Managing Today’s Changes – Part 2

This can probably stand alone, but do read my first blog on 8/10 (same title) for a little more background and the set up for Part 2. So how is it that for some of us, our cup is half full, and for others it’s half empty? Why are some of us laser focused on the opportunities or the silver lining of change, while others more often than not, can’t see past the dangers and losses associated with a career change, job loss, end of a relationship, marriage (yes, even the “good” changes have associated losses, i.e. family relationships, finances, lifestyle shifts).

The real challenge for all of us, regardless of the kind of change, is: “How can I look at adversity, challenges, fear and loss associated with changes in my work and life, and find the opportunity, the silver lining?” “How can I learn to accept changes, especially the ones that really test my perseverance, inner strength, faith and confidence?” “How can I shift my perspective, and move from resisting change to embracing it?”

Recognizing that we’re all wired differently, optimists, pessimists and everything in between, and are a product of our unique upbringing, experiences, successes and failures; what I love about this change stuff, is that we can learn to be more aware of how we’re wired, how we most often respond to changes around us, and we can move from viewing a change as a loss, to that of an opportunity. Now I’m not suggesting in any way that this is a cake walk. But we’ve all done it before, though we tend to lose sight of difficult challenges and changes in our life that we’ve successfully overcome.

So, how do we shift our perspective? In one word it’s ATTITUDE. Now I can see you rolling your eyes. It sounds like a bit of a cop out. That’s the answer we hear for almost everything that’s ailing us; and truly, in my own world I believe it really is. But let’s be more specific, and let me share some ATTITUDE strategies that have worked for me, my clients, and in my classes. I’m giving you the skinny version since I’m running short of space, but if you want the entire story, I have a chapter in my book, “The 10 Success Strategies to Finding the Right Work”, that lays this out in its entirety.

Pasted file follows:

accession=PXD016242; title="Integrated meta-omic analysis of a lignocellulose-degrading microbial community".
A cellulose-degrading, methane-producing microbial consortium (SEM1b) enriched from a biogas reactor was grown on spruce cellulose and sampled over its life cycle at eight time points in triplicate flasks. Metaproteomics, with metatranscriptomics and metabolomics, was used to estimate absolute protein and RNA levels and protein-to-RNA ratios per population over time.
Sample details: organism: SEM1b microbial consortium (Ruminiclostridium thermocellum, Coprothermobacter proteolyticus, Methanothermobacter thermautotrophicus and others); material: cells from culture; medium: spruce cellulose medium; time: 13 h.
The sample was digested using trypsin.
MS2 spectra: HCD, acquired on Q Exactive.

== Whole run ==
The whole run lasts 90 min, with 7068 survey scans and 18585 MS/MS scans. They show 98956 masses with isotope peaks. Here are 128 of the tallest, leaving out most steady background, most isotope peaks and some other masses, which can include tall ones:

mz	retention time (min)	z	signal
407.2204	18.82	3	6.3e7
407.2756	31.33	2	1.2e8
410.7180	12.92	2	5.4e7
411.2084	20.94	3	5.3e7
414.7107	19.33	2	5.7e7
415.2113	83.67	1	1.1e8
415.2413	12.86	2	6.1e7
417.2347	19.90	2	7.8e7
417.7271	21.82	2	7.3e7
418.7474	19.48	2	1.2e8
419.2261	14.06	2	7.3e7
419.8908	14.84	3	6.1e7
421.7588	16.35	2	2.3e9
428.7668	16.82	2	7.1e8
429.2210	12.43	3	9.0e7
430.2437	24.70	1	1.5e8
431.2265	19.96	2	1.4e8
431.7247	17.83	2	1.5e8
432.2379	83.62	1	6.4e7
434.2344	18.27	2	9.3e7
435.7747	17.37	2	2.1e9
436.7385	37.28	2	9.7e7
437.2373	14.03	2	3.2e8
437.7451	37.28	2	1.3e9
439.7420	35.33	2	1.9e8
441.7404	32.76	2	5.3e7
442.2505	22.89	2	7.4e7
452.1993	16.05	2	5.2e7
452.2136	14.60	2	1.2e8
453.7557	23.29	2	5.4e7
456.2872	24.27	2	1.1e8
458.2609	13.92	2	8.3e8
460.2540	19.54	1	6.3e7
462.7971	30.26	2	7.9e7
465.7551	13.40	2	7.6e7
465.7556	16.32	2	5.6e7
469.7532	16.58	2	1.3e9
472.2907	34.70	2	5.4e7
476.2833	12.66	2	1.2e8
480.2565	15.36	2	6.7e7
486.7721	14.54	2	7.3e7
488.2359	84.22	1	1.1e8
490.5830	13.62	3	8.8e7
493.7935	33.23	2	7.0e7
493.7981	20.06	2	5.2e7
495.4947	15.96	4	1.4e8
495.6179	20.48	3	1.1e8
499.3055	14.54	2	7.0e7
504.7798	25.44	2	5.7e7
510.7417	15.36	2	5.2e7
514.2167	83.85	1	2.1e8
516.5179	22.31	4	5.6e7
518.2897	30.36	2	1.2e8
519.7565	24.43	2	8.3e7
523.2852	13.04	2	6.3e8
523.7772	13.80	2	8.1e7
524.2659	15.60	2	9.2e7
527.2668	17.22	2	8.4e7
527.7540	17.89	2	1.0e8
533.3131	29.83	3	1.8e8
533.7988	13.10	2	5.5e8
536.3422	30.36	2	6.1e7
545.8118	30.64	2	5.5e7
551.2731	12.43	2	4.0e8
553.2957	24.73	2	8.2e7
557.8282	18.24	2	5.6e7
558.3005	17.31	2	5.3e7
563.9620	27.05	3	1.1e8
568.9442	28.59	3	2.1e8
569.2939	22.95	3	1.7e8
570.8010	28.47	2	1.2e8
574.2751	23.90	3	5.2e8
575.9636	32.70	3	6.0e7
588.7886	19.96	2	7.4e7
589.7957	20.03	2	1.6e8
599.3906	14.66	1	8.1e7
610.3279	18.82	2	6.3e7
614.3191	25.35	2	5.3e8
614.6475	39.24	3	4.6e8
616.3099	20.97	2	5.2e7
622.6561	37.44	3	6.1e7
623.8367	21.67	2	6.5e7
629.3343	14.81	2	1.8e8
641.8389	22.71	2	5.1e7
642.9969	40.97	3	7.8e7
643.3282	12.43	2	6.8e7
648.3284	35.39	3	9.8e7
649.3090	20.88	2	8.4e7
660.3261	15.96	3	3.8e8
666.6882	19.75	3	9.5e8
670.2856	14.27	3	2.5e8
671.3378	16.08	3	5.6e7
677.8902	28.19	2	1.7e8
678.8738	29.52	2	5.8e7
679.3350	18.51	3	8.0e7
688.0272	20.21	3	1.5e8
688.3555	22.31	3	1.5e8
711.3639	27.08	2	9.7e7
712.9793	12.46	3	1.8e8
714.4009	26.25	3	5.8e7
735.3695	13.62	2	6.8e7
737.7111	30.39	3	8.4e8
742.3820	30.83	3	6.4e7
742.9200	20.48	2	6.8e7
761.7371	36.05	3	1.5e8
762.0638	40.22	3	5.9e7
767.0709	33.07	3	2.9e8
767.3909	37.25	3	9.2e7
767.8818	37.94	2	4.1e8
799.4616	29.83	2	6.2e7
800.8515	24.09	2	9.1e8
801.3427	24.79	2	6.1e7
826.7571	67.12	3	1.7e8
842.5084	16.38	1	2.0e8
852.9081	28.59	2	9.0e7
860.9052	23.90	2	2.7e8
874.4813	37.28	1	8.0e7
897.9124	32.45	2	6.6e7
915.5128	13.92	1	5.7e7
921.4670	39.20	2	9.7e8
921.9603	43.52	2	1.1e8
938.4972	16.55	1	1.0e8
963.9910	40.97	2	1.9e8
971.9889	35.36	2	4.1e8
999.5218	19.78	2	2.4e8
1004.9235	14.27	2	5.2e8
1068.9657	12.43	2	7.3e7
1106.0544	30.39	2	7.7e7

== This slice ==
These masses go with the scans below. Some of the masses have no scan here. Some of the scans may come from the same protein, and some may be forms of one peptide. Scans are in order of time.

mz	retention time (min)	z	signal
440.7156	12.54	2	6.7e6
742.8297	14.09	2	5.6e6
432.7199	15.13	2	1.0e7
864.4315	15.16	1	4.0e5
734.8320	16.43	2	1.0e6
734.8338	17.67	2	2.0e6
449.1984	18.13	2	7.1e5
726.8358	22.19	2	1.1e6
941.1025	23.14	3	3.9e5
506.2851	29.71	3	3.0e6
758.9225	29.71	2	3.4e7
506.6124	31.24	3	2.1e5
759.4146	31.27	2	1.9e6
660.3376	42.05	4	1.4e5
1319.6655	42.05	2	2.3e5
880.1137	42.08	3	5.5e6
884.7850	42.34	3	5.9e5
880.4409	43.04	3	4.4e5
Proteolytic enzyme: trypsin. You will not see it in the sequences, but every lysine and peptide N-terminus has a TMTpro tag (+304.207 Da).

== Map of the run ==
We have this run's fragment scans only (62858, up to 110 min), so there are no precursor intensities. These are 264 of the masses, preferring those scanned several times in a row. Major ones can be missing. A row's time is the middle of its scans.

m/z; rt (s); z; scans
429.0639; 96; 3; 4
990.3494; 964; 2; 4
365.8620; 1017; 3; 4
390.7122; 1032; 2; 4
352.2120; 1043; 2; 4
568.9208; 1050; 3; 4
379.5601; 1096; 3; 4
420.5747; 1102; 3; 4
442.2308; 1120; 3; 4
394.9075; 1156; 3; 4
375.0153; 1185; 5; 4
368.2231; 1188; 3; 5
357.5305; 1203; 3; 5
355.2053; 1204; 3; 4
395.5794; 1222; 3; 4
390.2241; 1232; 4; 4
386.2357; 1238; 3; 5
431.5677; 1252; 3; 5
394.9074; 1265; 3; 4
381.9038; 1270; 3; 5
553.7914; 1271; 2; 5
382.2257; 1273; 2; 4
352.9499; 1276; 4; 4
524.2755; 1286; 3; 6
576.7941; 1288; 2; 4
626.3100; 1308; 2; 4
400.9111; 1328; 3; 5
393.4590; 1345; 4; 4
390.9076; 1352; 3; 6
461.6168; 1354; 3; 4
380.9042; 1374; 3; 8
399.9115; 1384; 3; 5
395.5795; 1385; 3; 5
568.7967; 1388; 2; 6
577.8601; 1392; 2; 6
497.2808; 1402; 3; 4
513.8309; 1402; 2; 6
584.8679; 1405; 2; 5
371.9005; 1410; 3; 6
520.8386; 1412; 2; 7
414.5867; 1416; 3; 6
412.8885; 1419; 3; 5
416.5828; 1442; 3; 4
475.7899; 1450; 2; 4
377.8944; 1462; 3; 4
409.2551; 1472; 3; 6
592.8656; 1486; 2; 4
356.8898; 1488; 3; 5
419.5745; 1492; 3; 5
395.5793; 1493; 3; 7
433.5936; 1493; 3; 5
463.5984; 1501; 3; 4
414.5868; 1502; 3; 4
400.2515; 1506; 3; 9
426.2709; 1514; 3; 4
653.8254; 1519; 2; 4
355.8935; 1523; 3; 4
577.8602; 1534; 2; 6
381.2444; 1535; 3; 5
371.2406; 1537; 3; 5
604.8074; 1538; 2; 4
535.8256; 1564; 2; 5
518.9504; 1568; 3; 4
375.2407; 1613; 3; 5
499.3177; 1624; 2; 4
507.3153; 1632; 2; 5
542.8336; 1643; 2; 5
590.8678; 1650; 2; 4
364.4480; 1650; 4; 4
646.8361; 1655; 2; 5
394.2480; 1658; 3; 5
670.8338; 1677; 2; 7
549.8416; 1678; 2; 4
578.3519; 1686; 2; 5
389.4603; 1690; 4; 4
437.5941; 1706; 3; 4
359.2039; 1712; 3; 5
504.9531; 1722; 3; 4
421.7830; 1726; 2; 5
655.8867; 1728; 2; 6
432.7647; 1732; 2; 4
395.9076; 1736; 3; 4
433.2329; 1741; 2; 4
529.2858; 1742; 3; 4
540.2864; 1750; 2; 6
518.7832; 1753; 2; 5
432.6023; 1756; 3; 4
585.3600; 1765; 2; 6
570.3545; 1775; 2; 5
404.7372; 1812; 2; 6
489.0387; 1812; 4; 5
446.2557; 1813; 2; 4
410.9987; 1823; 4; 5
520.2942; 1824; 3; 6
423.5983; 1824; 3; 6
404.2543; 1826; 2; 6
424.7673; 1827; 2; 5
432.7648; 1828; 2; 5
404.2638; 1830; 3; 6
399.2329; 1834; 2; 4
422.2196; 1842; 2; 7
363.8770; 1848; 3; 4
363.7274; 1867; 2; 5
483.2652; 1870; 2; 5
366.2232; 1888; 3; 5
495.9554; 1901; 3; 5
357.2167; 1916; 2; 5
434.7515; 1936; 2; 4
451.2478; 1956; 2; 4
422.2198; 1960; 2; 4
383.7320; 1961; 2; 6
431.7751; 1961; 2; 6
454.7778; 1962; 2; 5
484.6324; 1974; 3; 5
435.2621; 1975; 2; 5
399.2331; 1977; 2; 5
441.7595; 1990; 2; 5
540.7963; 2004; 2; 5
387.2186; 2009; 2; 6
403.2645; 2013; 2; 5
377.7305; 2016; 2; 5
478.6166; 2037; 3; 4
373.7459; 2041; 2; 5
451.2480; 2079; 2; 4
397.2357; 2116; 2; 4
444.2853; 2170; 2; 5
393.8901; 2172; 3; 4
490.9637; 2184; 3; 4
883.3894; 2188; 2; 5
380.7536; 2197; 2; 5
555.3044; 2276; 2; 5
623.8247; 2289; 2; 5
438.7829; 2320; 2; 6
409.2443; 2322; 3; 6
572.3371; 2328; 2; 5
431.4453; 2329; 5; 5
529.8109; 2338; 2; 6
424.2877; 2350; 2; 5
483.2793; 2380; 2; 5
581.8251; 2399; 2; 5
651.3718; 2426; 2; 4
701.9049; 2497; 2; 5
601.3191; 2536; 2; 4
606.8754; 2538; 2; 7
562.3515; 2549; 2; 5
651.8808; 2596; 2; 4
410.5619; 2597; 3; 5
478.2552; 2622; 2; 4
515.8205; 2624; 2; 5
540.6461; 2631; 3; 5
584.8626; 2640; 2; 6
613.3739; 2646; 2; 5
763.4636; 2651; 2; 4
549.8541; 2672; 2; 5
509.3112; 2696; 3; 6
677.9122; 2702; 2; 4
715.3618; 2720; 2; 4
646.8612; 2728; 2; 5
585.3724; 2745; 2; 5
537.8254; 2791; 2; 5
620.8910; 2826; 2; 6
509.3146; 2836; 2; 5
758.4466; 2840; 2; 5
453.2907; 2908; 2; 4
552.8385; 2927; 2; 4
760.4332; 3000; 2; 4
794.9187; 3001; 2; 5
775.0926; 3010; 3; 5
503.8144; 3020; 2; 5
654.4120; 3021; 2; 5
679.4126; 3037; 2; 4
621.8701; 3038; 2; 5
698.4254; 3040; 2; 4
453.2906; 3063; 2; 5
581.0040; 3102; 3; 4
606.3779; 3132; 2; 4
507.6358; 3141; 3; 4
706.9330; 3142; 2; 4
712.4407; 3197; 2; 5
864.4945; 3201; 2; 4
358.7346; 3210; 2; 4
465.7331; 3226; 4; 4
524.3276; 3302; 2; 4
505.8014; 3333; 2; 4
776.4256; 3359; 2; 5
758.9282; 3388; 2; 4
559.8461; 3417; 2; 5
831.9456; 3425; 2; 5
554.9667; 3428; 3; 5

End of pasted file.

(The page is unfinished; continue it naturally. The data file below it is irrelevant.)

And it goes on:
Various studies have shown that there are five attitudes that play important roles in the psychology of change, our health and personal well being, and in our ability to embrace change and minimize the stress in our work and life. By focusing on the 5 C’s: Challenge, Commitment, Control, Confidence, and Connection, we can fill the void left by the losses we experience (i.e. finances, security, skills, responsibilities, relationships) and work through the emotional roller coaster associated with change (denial, anger, bargaining, depression and ACCEPTANCE – this is huge, but I couldn’t get into it here).

Challenge – Be open to change, look at it as an opportunity (not a threat), a test of our inner strength, perseverance, faith and determination. It’s ACCEPTING the change, whether we like it or not and rising to the challenge. Literally, make a list of the specific losses and gains. Accept, reconcile and process the losses (and the emotions) even wallow in them for a bit, to be able to move past and even bless them, so as to refocus on the challenge, the opportunity.
Commitment – Be an active participant in your work and life, versus standing on the sidelines, as an observer. Take action even when you’re not quite up for it; set daily and weekly goals (particularly in the case of a job search). Know what’s happening around you.
Control – Recognize that we do have an impact on external change and what happens in our life. We have control over how we view and react to change and its affect on our lives.

One research study at the University of Chicago indicated that people who demonstrate Challenge, Commitment, and Control, have one-half the incidence of illness as those who don’t incorporate them into their lives.

Confidence – This provides the foundation for the other attitudes. If we are comfortable with who we are, strengths, faults, and with others, we’re less likely to put our personal worth on the line for any situation. We need to be able to separate our personal worth from any given situation, success, failure, and change. This is confidence in the truest sense.

Connection – Focus on our interactions with ourselves, others, our surroundings; all of our networks and relationships. We have to want to keep learning, get involved, meet people and extend ourselves. For many of us this can be a stretch, so we have to use our personal power to reach beyond our comfort zone, and recognize we have the control!

Our challenge is to realize that all five attitudes are natural, our minds and bodies are programmed to grow and succeed; we’re wired for change. However, we sometimes become victims of our circumstances, experiences, routines and problems. I know it’s easier said than done and I’ve broken all of the rules, but in the end we can move from resisting to embracing, managing and accepting the changes we’re faced with, and one way to make that shift in perspective is through the 5 C’s, our ATTITUDES. Go for it!